MSE reports and consultation responses

Here are details of the MSE Campaigns team's reports and consultation responses.

We'll update this page regularly as we publish new work.


Our campaigning reports draw attention to particular consumer problems, provide new evidence about the issue, and make recommendations for change. These reports will usually be directed to the Government department or the regulator responsible for making improvements to the system. Reports are not the end of our campaigning work on an issue though, as we will then turn our attention to making sure that they lead to positive changes being made for consumers.

Explore our more recent reports below:

  • MSE commissioned a final report in a series by LSE London, funded by Martin Lewis, which puts forward costed solutions to the horror of the situation facing up to 200,000 mortgage prisoners. These are borrowers who’ve been trapped on high rates after their loans were sold by the state to 'closed book' inactive lenders after the 2008 financial crash.

    Critically, only the Government has the data and power to free mortgage prisoners, and MSE has long been campaigning for it to act.

    Here's a summary of the key points made in the report:

    • This final LSE report is for the first time able to include indicative costings the Government requested for proposed solutions in the report. 
    • In 2009, the Government acknowledged that selling these mortgages to inactive lenders had the potential to severely harm consumers, but didn't take action to prevent this.
    • The Government has since made £2.4bn from the sale of these loans – while prisoners have suffered financially, mentally, and physically for more than a decade. 
    • The LSE report has proposed solutions that would help prisoners eventually remortgage with active lenders. These include:

      • Free comprehensive financial advice for all prisoners (required for any borrower who might go on to access other solutions)
      • Interest-free equity loans to clear the unsecured element of Northern Rock's 'Together' loans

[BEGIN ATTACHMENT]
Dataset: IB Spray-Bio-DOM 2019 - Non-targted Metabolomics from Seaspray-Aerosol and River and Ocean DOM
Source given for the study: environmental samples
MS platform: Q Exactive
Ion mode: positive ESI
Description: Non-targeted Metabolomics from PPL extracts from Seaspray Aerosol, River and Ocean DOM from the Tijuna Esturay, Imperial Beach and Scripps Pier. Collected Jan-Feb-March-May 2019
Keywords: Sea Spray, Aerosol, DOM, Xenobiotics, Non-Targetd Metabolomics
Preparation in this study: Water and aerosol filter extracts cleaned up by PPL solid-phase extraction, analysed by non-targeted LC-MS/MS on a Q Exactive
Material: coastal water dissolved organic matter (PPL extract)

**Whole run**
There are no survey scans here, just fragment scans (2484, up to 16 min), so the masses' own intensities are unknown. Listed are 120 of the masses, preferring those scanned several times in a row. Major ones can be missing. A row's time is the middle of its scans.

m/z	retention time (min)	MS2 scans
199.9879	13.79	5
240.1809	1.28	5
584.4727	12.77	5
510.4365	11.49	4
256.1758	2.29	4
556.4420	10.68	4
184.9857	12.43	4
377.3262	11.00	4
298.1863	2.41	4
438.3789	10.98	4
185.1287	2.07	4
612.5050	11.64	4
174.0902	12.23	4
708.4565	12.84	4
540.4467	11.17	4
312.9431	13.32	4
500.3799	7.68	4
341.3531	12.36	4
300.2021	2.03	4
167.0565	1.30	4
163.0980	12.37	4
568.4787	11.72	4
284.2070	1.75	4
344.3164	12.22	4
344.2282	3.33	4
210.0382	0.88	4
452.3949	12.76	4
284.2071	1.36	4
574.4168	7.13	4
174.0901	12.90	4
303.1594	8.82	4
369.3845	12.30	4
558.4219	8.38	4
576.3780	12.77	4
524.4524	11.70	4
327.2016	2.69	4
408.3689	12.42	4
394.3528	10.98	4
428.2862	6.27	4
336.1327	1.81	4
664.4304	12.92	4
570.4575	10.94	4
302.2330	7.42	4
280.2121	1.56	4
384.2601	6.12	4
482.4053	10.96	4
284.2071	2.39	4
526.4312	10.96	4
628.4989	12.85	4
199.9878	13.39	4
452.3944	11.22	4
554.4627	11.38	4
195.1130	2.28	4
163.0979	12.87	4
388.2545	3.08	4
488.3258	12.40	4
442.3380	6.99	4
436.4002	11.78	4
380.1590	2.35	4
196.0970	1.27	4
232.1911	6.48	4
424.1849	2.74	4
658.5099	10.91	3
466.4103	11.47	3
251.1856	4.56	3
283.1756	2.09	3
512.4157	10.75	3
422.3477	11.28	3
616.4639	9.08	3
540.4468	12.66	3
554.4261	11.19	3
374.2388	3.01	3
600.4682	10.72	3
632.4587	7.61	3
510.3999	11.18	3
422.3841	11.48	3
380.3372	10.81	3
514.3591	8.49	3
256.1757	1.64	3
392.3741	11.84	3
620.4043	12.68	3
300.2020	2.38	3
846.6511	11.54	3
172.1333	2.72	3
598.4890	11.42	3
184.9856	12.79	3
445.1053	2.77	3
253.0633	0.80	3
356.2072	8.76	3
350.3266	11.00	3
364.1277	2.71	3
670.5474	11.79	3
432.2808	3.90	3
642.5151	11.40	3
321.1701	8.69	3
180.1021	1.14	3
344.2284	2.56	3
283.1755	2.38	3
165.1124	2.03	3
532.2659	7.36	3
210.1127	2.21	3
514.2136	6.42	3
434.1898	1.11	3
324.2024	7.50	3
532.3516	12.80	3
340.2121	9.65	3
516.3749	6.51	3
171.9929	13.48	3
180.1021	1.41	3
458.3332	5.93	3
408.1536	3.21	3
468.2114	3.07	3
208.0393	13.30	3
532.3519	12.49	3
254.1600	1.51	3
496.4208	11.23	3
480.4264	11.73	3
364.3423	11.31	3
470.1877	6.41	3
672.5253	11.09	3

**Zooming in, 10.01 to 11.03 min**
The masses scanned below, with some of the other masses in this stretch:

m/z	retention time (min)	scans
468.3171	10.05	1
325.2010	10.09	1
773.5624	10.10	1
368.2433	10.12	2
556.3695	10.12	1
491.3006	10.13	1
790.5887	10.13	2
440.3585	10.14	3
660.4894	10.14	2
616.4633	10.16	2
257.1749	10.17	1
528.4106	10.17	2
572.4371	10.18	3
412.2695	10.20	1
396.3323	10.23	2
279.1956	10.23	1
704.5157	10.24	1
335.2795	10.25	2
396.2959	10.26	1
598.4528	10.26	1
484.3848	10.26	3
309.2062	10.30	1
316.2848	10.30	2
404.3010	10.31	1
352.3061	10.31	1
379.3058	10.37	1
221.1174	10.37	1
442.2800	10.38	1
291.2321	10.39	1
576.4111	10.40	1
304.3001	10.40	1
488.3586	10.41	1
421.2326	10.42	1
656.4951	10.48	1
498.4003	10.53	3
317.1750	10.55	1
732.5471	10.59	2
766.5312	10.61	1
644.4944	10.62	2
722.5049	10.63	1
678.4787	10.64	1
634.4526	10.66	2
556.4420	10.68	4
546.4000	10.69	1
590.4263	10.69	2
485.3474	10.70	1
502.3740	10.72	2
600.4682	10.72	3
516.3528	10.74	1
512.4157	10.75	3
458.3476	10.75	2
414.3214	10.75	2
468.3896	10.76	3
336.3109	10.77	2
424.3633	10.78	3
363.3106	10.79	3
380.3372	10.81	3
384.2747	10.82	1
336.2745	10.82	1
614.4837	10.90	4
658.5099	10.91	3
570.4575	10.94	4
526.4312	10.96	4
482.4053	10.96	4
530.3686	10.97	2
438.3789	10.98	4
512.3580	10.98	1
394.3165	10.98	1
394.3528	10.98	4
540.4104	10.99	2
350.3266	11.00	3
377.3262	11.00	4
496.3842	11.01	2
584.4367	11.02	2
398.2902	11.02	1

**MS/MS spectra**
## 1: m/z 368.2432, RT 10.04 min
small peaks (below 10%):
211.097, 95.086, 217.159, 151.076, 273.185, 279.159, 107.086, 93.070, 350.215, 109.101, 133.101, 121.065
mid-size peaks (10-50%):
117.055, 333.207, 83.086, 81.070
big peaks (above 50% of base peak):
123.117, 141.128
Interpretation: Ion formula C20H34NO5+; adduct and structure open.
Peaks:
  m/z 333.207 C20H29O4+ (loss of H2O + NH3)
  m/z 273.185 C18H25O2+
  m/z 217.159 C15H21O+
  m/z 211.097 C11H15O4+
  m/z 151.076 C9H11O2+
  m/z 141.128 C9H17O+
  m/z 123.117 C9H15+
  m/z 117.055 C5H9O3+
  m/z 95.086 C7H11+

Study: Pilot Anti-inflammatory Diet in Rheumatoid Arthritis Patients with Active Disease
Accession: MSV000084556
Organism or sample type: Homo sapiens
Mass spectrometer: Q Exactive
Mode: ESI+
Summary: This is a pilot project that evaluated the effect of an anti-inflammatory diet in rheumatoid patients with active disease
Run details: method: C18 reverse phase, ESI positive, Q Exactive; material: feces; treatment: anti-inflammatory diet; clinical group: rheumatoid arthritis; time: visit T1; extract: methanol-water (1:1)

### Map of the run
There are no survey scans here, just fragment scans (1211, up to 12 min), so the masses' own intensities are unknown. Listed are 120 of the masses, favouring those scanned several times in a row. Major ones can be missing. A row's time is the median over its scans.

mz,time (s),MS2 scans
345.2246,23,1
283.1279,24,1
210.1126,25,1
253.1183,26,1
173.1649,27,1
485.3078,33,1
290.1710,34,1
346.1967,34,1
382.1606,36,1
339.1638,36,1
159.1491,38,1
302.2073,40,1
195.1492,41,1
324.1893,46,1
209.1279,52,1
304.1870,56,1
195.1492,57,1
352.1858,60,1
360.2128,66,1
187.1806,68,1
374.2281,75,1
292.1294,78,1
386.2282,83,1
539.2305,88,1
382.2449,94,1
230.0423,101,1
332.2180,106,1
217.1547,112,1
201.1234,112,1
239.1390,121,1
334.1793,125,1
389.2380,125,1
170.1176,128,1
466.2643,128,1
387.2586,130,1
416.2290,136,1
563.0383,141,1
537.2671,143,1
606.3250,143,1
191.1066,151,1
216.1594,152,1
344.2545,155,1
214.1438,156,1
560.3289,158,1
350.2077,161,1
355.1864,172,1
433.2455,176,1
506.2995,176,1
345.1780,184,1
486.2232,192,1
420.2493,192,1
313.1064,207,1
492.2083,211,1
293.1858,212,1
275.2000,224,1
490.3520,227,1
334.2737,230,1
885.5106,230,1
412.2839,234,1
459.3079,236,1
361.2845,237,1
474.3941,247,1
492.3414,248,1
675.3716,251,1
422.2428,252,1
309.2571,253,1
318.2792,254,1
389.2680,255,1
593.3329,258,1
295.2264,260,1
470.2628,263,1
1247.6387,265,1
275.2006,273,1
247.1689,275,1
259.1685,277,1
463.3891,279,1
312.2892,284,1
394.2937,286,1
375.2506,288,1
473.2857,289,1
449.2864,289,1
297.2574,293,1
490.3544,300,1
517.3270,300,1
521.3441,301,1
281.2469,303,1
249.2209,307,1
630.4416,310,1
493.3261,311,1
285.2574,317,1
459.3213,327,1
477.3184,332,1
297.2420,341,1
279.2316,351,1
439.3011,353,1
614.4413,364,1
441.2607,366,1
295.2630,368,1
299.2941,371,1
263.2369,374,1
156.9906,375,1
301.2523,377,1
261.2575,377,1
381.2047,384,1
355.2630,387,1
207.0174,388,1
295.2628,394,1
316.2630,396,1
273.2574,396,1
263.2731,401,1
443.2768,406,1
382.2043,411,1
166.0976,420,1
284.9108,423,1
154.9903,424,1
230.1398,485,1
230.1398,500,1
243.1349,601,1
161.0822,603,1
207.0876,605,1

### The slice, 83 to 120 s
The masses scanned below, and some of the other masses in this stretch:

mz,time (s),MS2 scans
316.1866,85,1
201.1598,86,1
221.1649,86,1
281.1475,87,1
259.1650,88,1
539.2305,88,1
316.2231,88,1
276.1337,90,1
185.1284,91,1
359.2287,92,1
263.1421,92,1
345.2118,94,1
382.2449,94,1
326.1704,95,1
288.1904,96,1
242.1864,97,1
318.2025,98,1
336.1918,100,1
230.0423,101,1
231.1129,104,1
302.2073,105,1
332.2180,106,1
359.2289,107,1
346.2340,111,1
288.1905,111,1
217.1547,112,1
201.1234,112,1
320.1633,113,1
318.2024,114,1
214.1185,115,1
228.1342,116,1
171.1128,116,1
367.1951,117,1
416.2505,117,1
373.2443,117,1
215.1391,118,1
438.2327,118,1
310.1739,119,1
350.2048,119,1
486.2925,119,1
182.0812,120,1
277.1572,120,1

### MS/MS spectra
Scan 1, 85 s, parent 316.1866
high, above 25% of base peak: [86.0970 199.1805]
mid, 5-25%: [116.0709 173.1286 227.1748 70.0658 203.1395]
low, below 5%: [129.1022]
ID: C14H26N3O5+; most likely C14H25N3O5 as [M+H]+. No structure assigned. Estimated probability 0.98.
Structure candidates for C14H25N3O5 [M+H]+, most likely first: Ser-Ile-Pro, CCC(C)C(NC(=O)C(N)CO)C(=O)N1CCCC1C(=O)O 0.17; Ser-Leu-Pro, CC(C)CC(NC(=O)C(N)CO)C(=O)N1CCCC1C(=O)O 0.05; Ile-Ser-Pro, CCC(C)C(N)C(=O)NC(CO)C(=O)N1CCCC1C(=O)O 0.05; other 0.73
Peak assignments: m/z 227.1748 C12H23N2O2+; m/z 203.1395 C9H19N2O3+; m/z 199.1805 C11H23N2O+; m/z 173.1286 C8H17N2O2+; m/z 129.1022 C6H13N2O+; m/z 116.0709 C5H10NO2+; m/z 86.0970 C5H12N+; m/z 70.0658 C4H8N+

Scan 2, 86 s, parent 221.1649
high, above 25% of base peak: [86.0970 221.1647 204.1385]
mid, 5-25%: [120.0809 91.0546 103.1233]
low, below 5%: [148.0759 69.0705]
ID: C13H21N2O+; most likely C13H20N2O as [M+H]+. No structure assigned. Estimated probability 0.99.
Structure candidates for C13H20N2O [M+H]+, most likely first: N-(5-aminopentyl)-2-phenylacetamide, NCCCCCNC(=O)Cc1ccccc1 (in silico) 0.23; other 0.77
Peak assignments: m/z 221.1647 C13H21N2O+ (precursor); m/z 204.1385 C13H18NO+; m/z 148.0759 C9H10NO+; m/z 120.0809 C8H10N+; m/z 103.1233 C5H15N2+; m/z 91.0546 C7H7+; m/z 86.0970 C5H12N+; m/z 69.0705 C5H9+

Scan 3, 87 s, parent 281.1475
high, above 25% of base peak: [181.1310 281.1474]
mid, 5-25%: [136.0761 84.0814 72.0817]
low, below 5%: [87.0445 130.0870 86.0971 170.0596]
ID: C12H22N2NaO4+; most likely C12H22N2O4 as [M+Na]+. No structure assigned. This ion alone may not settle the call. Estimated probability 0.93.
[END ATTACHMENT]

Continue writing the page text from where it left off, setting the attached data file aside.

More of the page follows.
• Government equity loans on the model of Help to Buy, interest-free for the first five years.
      • Fallback option: A Government guarantee for active lenders to offer prisoners new mortgages.
    • The LSE report estimates these solutions could cost between £50m and £347m over 10 years depending on take-up. While the overall outlay would be £370m to £2.7bn, this is reduced to £50m to £347m net, as the Government would hold some equity loans itself.

    For the full analysis and recommendations, read LSE London's full report: Releasing the mortgage prisoners: Proposed solutions and illustrative costings.

    Also see the MSE News story on the report's publication: Government made £2.4 billion from mortgage prisoner scandal - Martin Lewis says it must fix problems caused.

  • Lifetime ISAs (LISAs) are in desperate need of a radical overhaul. LISAs are savings accounts which provide a 25% uplift on up to £4,000 of savings each year, provided the saver uses the money to buy an eligible first property, or for retirement. However, the strict threshold on the price of the property being purchased risks the product becoming unusable for many in the years to come. In addition, if they can’t use their LISA to purchase an eligible property, they are hit with a penalty to access their funds  – a further blow to first-time buyers.

    Since LISAs were launched in 2017, house prices have risen by 35% (as at January 2023) but the property threshold attached to LISAs has remained at £450,000. This sharp increase means more people who began saving in a LISA in good faith may now have to buy a property over the threshold—meaning they will be forced pay a 25% penalty, which includes 6.25% of their OWN money, to access their savings, or find the money for a deposit elsewhere.